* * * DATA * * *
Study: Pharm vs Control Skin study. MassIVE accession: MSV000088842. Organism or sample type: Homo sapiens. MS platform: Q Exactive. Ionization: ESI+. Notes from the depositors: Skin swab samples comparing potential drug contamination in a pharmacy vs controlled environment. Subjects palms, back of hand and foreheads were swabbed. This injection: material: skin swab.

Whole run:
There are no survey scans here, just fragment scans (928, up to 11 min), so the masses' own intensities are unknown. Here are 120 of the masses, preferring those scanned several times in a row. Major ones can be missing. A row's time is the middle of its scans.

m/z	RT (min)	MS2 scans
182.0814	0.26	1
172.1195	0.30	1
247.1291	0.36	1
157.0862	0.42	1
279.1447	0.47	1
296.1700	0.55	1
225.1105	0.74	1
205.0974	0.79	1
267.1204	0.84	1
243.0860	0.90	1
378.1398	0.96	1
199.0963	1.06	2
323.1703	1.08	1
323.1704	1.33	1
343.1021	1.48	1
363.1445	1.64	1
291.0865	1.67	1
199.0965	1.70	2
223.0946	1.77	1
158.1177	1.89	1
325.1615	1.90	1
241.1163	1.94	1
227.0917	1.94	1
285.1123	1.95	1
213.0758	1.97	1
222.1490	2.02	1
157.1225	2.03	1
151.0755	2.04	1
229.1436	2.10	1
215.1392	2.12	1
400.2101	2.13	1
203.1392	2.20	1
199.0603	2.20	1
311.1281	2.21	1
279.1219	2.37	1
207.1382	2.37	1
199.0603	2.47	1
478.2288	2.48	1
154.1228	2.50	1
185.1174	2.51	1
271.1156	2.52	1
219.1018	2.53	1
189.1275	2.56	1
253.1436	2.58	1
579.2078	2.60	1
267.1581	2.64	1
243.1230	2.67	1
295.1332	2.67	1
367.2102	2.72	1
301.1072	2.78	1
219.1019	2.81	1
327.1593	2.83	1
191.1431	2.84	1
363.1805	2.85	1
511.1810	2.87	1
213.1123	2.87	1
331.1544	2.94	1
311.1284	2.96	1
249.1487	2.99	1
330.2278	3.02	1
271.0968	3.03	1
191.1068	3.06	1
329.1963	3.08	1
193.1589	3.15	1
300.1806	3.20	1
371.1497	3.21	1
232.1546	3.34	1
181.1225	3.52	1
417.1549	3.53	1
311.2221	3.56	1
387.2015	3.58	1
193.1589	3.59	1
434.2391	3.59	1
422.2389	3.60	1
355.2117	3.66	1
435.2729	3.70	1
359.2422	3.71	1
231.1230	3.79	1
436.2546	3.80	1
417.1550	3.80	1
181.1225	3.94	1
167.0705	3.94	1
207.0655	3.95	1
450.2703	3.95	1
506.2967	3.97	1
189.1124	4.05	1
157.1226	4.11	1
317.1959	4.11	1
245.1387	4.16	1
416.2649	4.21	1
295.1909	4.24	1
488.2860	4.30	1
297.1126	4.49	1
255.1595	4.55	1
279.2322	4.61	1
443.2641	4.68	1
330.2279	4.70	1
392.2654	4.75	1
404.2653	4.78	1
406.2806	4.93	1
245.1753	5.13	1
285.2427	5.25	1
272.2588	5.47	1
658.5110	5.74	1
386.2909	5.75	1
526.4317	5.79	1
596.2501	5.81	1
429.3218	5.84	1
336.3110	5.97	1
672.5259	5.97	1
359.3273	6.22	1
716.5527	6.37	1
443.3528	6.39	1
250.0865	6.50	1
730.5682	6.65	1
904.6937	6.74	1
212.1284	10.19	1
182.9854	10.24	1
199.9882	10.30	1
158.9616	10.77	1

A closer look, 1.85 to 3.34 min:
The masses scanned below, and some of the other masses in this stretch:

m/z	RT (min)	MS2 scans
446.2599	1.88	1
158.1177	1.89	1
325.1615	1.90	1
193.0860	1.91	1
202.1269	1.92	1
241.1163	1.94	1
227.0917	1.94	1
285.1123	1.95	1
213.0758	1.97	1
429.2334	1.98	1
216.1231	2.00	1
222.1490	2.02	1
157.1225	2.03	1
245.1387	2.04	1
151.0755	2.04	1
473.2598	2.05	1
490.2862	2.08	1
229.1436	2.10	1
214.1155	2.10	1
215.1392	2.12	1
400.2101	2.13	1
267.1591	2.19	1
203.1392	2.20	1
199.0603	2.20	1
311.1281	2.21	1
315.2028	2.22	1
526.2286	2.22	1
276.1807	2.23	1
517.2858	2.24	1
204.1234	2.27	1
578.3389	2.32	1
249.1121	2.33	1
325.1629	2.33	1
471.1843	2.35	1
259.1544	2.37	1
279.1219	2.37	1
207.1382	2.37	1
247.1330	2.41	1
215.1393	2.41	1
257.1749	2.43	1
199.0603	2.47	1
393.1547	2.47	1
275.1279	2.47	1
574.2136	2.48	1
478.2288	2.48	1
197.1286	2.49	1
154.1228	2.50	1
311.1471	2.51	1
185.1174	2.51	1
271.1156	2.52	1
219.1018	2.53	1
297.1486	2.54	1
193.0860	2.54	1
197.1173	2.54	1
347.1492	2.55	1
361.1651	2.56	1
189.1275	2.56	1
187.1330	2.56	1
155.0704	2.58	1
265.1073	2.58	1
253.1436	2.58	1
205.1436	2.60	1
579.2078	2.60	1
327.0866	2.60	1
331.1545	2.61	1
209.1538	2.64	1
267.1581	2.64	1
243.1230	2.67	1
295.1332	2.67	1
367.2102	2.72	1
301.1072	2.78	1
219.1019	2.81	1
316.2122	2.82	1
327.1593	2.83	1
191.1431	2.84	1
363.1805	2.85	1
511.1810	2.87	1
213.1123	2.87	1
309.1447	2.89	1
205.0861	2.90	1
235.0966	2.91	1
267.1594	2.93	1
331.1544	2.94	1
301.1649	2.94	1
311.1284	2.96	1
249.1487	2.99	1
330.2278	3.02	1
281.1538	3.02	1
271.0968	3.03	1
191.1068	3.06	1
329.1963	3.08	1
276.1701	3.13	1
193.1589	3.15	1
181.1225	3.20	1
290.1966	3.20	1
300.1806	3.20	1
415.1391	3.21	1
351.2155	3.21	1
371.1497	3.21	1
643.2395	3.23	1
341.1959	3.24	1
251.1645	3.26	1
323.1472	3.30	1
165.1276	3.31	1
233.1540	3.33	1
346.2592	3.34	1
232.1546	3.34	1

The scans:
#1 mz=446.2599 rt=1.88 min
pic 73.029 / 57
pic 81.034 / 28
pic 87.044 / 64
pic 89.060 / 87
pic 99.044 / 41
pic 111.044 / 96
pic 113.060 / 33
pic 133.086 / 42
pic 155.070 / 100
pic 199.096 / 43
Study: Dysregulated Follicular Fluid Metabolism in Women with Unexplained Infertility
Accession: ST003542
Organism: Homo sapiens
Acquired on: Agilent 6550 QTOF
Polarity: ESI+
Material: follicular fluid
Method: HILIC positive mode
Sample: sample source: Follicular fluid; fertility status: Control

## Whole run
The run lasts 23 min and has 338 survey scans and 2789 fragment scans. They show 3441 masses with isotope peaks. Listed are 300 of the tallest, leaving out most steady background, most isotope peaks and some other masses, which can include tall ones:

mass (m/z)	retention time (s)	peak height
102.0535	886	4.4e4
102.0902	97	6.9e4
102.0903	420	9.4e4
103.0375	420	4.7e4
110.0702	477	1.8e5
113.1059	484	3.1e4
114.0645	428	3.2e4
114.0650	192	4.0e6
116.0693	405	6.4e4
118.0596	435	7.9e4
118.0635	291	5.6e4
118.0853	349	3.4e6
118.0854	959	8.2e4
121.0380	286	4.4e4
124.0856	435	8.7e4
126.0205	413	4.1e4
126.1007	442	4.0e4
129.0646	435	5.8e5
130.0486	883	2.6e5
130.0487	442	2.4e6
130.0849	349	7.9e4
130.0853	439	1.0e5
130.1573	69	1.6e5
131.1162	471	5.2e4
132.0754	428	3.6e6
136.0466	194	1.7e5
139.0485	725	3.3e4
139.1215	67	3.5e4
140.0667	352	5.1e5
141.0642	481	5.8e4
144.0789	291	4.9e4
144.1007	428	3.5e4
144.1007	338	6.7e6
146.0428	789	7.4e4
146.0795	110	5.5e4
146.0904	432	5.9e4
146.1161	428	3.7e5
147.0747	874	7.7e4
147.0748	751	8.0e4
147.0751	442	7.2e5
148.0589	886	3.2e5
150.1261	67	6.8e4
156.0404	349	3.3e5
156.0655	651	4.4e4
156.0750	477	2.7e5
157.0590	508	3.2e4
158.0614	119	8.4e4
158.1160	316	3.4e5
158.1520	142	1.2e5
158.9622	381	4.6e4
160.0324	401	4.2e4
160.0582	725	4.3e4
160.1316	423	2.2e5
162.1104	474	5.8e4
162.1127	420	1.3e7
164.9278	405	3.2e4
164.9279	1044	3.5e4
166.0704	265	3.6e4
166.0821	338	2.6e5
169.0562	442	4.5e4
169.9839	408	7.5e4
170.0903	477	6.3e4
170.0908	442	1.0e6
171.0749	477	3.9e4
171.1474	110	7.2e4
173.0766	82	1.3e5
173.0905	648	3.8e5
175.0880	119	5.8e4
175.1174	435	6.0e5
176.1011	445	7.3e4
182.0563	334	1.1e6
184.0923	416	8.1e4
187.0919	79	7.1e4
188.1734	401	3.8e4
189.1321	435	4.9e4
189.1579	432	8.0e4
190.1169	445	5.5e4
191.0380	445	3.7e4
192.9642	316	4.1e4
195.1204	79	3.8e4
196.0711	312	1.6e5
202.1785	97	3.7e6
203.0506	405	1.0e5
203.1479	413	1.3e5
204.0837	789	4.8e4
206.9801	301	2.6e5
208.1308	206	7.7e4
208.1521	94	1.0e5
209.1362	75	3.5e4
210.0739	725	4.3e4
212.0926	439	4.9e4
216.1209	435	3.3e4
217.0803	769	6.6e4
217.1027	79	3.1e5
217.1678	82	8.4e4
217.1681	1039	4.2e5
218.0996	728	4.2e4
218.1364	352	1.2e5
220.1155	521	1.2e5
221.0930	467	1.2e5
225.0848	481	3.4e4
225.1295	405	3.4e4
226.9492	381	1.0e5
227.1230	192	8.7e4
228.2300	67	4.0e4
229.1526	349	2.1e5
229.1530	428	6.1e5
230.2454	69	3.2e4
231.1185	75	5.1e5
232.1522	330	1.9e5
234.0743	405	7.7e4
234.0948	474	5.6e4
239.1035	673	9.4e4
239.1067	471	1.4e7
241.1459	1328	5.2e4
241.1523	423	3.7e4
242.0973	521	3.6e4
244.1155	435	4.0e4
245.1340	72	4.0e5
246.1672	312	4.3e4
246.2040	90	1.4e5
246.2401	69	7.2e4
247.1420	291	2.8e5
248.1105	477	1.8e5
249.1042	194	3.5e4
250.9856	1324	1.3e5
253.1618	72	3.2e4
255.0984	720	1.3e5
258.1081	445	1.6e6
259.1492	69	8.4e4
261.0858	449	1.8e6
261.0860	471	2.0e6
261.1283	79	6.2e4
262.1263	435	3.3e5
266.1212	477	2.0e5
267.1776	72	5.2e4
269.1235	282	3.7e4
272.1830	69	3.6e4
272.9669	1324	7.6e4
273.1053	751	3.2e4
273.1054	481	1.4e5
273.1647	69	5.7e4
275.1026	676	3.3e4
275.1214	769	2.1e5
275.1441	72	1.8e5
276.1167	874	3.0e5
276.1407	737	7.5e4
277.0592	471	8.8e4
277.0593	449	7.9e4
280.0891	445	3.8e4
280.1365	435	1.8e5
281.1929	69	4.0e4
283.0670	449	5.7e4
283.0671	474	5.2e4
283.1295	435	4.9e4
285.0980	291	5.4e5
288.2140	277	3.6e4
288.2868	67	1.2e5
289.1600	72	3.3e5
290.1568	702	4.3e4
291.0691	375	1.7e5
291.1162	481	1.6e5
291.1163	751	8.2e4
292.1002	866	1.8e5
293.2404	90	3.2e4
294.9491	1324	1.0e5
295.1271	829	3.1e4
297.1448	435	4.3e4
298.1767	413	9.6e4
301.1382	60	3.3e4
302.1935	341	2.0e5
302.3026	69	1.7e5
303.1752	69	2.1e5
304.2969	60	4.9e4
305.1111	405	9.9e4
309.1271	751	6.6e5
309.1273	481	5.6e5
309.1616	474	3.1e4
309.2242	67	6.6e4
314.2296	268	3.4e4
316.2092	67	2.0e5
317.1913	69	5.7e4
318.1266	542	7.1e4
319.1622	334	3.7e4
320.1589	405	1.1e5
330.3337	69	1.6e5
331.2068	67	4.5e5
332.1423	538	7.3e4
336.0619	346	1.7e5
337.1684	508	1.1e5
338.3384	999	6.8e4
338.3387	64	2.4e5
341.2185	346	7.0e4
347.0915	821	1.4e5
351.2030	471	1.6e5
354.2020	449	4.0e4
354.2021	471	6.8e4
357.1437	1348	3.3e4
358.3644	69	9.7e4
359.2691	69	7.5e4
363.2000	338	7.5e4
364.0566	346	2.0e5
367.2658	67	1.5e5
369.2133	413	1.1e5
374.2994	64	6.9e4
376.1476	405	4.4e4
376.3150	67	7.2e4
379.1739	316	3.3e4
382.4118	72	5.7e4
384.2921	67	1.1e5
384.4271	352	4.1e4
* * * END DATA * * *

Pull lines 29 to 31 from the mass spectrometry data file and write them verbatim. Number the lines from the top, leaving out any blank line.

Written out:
213.0758	1.97	1
222.1490	2.02	1
157.1225	2.03	1